“You must realize,” [don Juan Matus] said, “that it is our cognition, which is in essence an interpretation system, that curtails our resources. Our interpretation system is what tells us what the parameters of our possibilities are, and since we have been using that system of interpretation all our lives, we cannot possibly dare to go against its dictums.”
–Carlos Castaneda, The Active Side of Infinity
It’s a funny thing, my addiction to Carlos Castaneda. He’s not even a particularly good writer, really. I think if you gave me any one of Castaneda’s books and a red pen, I could go through it the same way I would any manuscript of my own and cut 10-20 percent. And it’s not as if his books are long to begin with–I doubt even the hardcovers ever get much past 300 pages.
Most of what I read ‘for pleasure’ can be ascribed by one means or another to my overarching goal of becoming a better writer. Normally, this means reading great writers of fiction, great prose stylists. I went through The Active Side of Infinity with an eye for interesting excerpts I could cull for the purpose of this entry. But I had a hard time at it, because his prose makes it impossible to pull out the meat of any idea without dragging some element of klunk along with it–passive voice, repetitive structure, superfluous wordage–some of it’s forgivable as a form of teaching strategy, but a lot of it feels like the rookie mistakes of a writer less interested in writing than in what he’s writing about.
I wonder about those mistakes. Clearly Castaneda was making bank for some editor somewhere. His stuff has a cult following like no other. Why, then, did that editor choose not to put a little more work into cleaning up the language? Was it a conscious choice? Did this editor believe, perhaps, that not bothering to produce a cleaner manuscript would contribute to a sense of authenticity which, in the case of a crackpot anthropologist writing about the teachings of a fantastical native American sorcerer, was sorely wanting?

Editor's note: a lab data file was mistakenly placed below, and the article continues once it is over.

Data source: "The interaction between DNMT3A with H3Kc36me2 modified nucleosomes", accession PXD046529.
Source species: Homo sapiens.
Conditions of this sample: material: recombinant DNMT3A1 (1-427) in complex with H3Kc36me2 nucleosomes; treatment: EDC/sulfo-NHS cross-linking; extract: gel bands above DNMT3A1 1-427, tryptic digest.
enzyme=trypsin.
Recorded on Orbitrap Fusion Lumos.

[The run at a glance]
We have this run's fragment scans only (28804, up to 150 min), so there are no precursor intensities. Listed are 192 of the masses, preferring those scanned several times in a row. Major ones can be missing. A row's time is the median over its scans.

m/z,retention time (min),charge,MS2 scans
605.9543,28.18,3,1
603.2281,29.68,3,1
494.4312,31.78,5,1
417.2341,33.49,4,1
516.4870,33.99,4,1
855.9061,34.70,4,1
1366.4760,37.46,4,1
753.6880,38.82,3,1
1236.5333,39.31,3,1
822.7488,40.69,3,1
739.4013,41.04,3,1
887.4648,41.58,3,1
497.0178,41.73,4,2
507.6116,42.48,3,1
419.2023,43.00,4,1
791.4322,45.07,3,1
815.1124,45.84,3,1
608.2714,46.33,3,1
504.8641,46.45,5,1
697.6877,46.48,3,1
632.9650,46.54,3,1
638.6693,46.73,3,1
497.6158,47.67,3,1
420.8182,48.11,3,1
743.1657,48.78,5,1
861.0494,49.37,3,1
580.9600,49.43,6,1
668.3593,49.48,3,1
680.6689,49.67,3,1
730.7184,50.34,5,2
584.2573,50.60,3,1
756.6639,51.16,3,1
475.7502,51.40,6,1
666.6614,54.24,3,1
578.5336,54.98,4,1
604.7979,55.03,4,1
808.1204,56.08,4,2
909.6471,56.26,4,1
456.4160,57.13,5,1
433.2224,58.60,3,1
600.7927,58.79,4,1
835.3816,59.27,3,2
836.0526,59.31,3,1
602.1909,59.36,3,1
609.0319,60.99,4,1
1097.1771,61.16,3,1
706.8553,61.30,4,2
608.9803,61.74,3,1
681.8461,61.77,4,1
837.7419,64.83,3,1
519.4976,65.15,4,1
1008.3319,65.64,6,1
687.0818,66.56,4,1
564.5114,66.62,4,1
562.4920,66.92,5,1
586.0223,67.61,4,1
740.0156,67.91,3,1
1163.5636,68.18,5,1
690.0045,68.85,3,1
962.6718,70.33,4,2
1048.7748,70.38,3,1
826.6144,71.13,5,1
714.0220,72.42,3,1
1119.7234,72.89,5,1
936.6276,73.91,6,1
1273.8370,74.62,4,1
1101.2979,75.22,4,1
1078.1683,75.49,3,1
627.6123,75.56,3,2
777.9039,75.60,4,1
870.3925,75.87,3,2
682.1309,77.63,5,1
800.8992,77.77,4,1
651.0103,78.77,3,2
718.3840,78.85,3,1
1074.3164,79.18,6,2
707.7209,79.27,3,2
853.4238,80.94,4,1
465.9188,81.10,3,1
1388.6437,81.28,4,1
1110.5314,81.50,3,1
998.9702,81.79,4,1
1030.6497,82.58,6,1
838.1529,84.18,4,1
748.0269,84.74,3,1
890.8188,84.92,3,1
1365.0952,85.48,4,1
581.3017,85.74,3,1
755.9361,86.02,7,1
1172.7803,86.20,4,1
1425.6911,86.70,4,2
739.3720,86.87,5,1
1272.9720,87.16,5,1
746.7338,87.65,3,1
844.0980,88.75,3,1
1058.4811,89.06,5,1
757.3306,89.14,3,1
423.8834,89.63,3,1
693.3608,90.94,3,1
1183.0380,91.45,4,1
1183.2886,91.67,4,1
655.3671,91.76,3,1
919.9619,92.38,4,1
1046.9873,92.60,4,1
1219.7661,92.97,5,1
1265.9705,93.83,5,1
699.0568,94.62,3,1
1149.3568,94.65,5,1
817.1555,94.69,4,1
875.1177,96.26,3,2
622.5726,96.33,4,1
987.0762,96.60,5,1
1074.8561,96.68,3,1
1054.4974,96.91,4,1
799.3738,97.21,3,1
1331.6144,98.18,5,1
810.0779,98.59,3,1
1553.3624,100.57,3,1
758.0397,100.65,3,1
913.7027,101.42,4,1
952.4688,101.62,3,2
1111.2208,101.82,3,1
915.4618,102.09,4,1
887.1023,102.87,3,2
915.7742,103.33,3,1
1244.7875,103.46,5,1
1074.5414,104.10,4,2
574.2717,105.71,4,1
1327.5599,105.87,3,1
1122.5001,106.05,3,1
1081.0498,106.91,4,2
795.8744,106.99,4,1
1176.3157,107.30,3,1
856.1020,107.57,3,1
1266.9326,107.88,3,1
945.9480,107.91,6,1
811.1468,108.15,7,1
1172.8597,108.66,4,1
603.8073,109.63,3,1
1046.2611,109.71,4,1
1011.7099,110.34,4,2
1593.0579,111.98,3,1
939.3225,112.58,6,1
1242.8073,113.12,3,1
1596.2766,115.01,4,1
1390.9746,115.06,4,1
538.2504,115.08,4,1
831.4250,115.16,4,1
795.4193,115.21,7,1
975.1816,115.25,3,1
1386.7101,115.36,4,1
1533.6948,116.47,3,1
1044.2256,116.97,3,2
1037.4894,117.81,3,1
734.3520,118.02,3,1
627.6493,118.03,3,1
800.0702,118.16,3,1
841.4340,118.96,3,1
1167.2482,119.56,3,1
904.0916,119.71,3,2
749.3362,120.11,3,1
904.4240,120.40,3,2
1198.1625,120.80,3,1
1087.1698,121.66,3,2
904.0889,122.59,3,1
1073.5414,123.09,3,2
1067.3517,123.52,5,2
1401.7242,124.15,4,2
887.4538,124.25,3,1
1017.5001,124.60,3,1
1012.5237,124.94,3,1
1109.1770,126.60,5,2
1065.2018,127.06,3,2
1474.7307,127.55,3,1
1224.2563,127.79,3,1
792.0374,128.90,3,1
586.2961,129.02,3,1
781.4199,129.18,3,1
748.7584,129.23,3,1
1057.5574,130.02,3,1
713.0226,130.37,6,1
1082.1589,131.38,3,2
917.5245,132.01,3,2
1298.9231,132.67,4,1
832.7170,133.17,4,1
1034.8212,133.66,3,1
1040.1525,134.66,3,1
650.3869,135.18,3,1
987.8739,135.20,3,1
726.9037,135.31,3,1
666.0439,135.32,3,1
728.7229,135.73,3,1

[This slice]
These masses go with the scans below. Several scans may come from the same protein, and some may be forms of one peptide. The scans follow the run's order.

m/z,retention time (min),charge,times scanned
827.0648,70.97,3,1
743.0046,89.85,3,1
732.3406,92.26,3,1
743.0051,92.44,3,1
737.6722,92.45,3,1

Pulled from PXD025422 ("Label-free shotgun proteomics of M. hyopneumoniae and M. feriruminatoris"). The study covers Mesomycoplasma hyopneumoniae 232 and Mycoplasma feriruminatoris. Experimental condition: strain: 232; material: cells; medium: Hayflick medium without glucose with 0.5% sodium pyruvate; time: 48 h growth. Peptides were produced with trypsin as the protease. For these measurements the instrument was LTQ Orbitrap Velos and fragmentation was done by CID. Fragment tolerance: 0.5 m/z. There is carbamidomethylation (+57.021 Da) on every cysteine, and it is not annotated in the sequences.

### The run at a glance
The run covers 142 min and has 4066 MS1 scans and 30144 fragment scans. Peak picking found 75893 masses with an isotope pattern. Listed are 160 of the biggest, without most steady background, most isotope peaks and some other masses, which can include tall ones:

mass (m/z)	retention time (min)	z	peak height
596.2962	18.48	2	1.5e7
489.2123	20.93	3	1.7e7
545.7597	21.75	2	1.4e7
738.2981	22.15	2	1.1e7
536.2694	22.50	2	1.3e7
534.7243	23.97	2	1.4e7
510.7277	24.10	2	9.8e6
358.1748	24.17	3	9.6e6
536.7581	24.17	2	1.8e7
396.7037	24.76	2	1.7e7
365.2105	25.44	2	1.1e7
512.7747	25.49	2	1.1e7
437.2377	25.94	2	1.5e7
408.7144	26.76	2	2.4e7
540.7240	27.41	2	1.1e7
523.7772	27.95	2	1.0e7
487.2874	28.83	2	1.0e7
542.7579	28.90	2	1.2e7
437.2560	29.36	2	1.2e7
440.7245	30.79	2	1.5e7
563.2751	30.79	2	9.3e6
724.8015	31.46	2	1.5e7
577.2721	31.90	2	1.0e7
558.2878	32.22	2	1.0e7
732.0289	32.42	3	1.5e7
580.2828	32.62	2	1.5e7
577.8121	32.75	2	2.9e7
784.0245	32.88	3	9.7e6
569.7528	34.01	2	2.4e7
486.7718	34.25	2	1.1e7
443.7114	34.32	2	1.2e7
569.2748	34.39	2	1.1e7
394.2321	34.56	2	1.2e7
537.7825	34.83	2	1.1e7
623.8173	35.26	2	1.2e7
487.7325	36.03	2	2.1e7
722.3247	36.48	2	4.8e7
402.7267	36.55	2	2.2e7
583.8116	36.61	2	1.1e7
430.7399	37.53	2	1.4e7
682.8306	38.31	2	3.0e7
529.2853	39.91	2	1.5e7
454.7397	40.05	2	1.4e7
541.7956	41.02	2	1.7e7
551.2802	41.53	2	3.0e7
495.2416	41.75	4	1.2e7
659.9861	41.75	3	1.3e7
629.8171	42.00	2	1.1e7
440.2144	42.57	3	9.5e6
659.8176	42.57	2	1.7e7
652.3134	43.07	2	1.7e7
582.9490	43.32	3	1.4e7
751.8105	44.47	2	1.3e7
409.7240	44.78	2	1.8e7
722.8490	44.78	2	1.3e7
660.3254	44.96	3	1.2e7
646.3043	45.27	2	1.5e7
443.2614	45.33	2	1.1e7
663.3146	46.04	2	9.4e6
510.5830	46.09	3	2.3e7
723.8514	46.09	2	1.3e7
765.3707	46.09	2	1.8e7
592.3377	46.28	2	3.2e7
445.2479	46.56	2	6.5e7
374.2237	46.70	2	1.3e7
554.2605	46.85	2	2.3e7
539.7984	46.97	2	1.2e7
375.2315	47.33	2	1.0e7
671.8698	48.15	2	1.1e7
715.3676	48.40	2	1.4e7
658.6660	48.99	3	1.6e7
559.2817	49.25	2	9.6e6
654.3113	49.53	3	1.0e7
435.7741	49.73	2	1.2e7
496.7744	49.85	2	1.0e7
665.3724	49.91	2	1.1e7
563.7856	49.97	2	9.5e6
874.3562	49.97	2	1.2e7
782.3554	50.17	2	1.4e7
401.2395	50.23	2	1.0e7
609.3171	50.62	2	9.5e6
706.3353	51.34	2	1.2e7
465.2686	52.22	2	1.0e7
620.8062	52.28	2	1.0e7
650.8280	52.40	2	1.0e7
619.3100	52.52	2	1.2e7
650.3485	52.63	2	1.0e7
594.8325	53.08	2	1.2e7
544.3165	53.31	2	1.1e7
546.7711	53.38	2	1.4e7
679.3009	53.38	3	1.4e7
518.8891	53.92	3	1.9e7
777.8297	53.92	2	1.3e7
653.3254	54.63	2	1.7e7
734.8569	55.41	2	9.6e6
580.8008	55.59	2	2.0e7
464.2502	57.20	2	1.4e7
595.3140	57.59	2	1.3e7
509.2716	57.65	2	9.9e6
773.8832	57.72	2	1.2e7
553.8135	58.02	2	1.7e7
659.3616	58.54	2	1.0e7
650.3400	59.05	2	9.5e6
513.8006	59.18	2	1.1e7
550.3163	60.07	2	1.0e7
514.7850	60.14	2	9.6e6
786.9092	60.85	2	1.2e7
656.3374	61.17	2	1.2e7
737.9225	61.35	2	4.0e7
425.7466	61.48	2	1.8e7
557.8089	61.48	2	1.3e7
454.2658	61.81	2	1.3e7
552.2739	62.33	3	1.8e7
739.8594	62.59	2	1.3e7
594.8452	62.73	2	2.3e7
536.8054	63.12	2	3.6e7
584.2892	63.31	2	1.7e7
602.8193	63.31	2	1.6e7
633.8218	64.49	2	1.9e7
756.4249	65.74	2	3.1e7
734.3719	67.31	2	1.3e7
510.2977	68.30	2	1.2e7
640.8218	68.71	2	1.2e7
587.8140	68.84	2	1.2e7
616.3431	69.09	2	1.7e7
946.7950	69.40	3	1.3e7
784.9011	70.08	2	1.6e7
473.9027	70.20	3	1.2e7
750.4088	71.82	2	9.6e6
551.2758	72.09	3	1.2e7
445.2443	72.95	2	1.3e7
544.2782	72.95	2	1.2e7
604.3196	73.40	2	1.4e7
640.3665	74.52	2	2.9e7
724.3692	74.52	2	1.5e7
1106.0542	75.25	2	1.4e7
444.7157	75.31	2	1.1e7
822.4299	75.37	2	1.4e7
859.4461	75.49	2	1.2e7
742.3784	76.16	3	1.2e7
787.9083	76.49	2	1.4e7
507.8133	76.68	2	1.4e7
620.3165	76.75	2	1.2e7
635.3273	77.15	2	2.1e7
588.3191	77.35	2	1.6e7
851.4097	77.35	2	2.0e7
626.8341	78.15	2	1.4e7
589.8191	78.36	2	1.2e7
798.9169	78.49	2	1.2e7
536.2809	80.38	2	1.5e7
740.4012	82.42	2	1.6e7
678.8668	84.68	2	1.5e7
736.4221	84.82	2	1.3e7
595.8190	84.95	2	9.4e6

I pull down from the shelf the five Castaneda books nearest to hand. From the bindings and front matter, it looks like the two mass-market paperbacks are both from Washington Square Press. The hardcover was put out by HarperCollins, and of the two trade paperbacks, one is Penguin, the other Simon & Schuster–which I believe are the same thing now anyway–but the point is, that’s a lot of imprints. A lot of different hands in the cookie jar. I imagine Castaneda might have made himself rather a difficult talent to work with, what with his insistence on concealing his source, his mysterious disappearance, not to mention the complete irrational implausibility of most of what he asserts to be the truth.
Could something have occurred between Castaneda and his publisher, back before 1968, akin to the conversation that must have taken place between James Frey and some shrewd, impatient businessperson at Random House sometime in 2002?
“Damn, this is a great story. I can’t believe this stuff actually happened to you.”
“Well, it didn’t actually. This is a work of fiction.”
“What? I didn’t buy a work of fiction. Nobody reads fiction anymore. You’re telling me none of this is true? Why the hell didn’t you say that in your cover letter?”
“I was trying to get a foot in the door. I thought I could hook you better if you thought it was true. I mean, it did happen to me. Some of it.”
“Well, you were right. So right, in fact, that I’m not buying it unless you swear on camera in front of God and Oprah and everybody that everything you wrote in that cover letter was true.”
“Uh. Okay. Guess I can do that.”
Of course, I don’t really like this hypothetical. I’d much prefer to assign all the cleverness to Castaneda, just as much as I want to believe there really was an 80-year-old Yaqui sorcerer called don Juan Matus who taught this obsessive, insecure academic how to silence his inner monologue, expand his perception, gain control of himself, kick ass, take names, and transcend time and space. But it’s impossible for me to know one way or another. I can doubt the existence of don Juan all I want; I can even doubt Castaneda the man, at least as his books present him. But there remains a possibility that all of it is real. And that ambiguity is actually a big part of why I keep reading.
I read him for the opportunity to see the line between reality and fiction move. To learn how such things are achieved.
He had said that everything I did had to be an act of sorcery. An act free from encroaching expectations, fears of failure, hopes of success. Free from the cult of me; everything I did had to be impromptu, a work of magic where I freely opened myself to the impulses of the infinite.